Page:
Beneficial for all

The newly released report Perspectives for the Energy Transition—The Role of Energy Efficiency by the IEA shows the tremendous impact that energy efficiency measures can have on the environment and economy. These measures need to be taken on all sectors: buildings, industry and transport.

Improving energy efficiency brings several benefits to companies and consumers in each of these sectors: significant energy cost savings, environmental sustainability, improved energy security and reduced local air pollution—just to name a few.

Figure. Capturing the multiple benefits of energy efficiency, IEA.

Three out of four buildings are inefficient

There is major energy saving potential in the building sector. In the EU, buildings account for around 40% of energy consumption and 36% of CO2 emissions. On a global scale, buildings are responsible for one-third of total energy consumption and one-fifth of greenhouse gas emissions.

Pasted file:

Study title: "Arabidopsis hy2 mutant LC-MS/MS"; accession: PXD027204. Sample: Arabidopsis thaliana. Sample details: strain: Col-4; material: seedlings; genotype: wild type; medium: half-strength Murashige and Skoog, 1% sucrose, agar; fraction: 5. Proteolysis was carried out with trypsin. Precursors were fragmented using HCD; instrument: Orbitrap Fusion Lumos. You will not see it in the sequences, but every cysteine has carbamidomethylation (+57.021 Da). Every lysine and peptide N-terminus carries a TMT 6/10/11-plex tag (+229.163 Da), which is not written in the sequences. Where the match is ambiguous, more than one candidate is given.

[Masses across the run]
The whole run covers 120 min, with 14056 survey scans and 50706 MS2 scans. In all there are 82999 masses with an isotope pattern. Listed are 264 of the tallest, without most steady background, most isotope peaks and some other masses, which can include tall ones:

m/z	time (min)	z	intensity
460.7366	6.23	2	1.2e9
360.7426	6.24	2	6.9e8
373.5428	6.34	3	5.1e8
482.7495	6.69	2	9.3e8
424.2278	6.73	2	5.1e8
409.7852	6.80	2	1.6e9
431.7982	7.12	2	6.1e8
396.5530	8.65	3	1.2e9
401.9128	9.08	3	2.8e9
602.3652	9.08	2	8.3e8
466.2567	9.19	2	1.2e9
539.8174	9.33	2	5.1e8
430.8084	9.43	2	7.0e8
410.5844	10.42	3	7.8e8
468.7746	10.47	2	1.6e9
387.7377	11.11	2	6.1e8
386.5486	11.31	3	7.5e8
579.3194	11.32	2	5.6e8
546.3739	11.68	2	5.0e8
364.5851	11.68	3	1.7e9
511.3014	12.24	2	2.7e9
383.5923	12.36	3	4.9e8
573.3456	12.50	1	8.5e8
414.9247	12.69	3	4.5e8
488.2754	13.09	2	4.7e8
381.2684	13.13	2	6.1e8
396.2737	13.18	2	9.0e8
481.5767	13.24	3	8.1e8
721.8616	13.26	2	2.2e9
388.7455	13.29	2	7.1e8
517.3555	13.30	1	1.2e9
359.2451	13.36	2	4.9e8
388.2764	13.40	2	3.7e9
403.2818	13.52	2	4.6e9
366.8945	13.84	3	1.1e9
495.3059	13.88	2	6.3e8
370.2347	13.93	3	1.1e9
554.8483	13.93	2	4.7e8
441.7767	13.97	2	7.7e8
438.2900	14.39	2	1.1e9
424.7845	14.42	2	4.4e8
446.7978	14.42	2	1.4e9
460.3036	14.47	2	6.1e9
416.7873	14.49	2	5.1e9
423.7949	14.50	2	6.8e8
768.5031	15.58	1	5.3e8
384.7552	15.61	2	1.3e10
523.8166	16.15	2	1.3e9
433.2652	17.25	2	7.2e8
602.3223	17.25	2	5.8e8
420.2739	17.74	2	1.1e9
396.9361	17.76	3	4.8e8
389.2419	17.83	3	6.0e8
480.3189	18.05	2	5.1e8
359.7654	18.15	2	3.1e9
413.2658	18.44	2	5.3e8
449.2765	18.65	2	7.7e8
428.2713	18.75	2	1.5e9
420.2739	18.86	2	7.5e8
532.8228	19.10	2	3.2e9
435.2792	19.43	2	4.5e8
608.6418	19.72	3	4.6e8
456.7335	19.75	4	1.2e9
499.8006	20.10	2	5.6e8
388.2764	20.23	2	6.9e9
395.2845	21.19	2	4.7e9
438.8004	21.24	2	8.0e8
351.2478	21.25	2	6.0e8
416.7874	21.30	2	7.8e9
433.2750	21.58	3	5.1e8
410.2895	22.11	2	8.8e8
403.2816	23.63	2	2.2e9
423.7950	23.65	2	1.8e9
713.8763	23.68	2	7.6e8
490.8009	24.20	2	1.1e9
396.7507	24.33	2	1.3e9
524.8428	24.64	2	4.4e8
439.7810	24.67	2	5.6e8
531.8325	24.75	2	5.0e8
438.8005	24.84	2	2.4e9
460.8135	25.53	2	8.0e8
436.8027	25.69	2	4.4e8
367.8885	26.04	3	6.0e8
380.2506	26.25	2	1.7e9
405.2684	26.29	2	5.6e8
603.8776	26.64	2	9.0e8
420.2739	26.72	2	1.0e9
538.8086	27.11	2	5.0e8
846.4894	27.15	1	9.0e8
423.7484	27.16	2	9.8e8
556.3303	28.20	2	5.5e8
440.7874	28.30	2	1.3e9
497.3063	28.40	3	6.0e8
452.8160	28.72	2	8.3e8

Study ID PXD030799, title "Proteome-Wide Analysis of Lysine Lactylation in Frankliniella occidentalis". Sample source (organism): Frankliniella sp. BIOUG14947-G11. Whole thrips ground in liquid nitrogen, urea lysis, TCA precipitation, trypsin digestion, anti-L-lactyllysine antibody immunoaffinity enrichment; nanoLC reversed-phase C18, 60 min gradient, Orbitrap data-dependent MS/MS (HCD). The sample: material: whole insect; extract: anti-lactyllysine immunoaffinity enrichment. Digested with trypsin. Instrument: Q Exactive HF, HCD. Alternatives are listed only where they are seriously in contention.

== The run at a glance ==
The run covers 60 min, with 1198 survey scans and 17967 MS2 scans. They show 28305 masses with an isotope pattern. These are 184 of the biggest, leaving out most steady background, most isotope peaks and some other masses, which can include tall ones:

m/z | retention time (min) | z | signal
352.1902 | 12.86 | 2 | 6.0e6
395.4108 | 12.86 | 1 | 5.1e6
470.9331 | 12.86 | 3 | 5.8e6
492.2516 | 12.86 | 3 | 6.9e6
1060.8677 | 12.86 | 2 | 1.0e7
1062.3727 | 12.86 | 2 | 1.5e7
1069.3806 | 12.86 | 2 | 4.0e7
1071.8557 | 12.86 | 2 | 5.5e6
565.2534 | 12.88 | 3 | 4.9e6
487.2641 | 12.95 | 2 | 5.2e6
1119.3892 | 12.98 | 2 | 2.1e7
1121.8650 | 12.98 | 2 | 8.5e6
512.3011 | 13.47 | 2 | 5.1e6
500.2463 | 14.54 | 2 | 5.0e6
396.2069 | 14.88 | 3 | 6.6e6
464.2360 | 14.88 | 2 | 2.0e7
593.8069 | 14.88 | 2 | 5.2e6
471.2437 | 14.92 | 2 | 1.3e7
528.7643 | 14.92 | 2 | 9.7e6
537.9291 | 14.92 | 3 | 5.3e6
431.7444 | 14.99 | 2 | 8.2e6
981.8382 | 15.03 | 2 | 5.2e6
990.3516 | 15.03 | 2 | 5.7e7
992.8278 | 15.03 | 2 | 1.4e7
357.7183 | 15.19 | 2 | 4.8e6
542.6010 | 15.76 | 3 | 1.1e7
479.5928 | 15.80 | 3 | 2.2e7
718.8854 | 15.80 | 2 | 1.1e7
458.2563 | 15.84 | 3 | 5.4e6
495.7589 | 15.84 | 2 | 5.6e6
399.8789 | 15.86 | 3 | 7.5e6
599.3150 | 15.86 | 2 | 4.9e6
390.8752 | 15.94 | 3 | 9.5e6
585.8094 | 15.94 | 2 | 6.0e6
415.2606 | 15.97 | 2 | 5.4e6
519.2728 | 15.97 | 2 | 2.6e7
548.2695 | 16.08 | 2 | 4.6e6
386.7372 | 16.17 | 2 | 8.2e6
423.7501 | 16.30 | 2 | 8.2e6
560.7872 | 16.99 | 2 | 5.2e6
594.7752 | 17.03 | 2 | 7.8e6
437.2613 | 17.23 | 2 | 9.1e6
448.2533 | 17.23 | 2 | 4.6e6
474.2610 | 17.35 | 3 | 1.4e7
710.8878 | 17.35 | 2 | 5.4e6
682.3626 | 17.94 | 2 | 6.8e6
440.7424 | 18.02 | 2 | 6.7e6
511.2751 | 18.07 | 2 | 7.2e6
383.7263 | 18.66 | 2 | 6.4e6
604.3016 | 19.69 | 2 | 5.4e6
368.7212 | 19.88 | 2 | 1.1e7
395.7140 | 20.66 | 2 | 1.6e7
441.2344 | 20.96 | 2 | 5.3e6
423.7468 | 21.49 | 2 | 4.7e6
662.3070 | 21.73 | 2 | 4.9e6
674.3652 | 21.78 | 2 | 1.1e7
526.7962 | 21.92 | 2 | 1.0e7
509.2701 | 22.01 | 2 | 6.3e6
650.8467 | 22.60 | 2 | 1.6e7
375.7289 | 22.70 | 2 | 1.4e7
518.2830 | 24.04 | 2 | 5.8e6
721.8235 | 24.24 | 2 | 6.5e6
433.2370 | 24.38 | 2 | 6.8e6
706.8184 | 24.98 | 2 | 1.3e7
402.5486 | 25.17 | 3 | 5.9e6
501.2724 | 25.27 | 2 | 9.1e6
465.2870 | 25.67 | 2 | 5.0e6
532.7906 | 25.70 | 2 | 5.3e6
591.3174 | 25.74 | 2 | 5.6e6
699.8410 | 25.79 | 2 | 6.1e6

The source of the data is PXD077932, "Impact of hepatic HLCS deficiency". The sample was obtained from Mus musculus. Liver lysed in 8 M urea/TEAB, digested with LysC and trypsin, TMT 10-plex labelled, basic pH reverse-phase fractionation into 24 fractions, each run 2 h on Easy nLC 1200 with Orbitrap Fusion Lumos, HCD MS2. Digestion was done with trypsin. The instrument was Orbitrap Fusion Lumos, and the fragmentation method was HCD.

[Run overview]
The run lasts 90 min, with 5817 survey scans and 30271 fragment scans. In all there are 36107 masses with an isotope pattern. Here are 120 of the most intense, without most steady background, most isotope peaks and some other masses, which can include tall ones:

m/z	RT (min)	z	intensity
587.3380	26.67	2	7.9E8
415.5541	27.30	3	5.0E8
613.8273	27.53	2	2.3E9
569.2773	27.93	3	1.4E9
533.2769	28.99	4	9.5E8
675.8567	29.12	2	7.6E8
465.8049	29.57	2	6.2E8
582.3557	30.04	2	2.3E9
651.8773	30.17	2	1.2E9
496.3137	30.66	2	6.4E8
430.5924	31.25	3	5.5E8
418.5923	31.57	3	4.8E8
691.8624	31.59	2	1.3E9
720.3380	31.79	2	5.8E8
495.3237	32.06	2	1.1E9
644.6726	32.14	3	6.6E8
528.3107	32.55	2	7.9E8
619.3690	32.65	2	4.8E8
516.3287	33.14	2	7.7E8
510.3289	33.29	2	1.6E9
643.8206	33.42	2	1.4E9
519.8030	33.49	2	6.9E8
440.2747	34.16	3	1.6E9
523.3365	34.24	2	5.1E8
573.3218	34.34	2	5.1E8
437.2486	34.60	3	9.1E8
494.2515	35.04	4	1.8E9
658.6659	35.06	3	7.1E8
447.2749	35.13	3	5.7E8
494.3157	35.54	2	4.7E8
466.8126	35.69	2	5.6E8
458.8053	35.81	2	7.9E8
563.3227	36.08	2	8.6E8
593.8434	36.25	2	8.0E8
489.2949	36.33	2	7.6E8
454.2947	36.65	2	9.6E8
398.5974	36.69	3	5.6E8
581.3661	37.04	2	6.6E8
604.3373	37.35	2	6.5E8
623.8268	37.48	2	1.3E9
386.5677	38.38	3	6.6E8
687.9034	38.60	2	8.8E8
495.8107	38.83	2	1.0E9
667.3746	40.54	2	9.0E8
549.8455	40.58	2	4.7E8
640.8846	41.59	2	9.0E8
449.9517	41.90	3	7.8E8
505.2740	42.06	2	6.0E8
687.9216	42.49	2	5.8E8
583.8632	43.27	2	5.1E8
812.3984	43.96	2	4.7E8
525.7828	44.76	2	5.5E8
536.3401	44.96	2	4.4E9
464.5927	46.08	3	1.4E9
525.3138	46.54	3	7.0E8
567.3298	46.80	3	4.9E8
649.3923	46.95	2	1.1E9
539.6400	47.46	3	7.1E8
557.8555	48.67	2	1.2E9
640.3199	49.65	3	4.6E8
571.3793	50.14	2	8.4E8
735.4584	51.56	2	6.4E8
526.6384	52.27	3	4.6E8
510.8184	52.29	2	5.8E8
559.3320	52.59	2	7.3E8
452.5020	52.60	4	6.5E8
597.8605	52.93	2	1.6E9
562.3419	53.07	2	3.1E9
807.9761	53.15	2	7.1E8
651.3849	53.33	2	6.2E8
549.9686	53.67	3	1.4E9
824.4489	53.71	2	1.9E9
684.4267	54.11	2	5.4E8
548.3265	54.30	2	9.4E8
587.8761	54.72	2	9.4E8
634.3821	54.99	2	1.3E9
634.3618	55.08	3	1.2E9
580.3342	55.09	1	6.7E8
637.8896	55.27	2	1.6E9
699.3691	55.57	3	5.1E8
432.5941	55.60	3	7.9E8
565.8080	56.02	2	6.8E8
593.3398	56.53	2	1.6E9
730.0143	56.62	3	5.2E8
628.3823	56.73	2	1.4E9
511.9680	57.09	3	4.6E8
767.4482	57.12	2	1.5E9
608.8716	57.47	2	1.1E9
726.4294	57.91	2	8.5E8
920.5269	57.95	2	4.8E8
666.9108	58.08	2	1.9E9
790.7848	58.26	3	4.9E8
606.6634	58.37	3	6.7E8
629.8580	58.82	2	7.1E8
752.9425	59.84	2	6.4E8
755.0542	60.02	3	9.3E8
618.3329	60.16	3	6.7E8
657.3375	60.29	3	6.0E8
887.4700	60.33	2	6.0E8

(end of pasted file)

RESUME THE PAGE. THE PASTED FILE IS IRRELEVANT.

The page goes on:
Reaching energy efficiency in buildings is a multi-faceted goal. It involves, for instance, material choices, heating, cooling, and ventilation systems, smart-meters and automatisation.

Energy demand, especially for cooling, is increasing due to higher temperatures caused by climate change.

Currently, 75% of European buildings are inefficient. Renovating existing buildings in the EU could bring significant energy savings: a 5-6% reduction in EU’s total energy consumption and 5% lower CO2 emissions.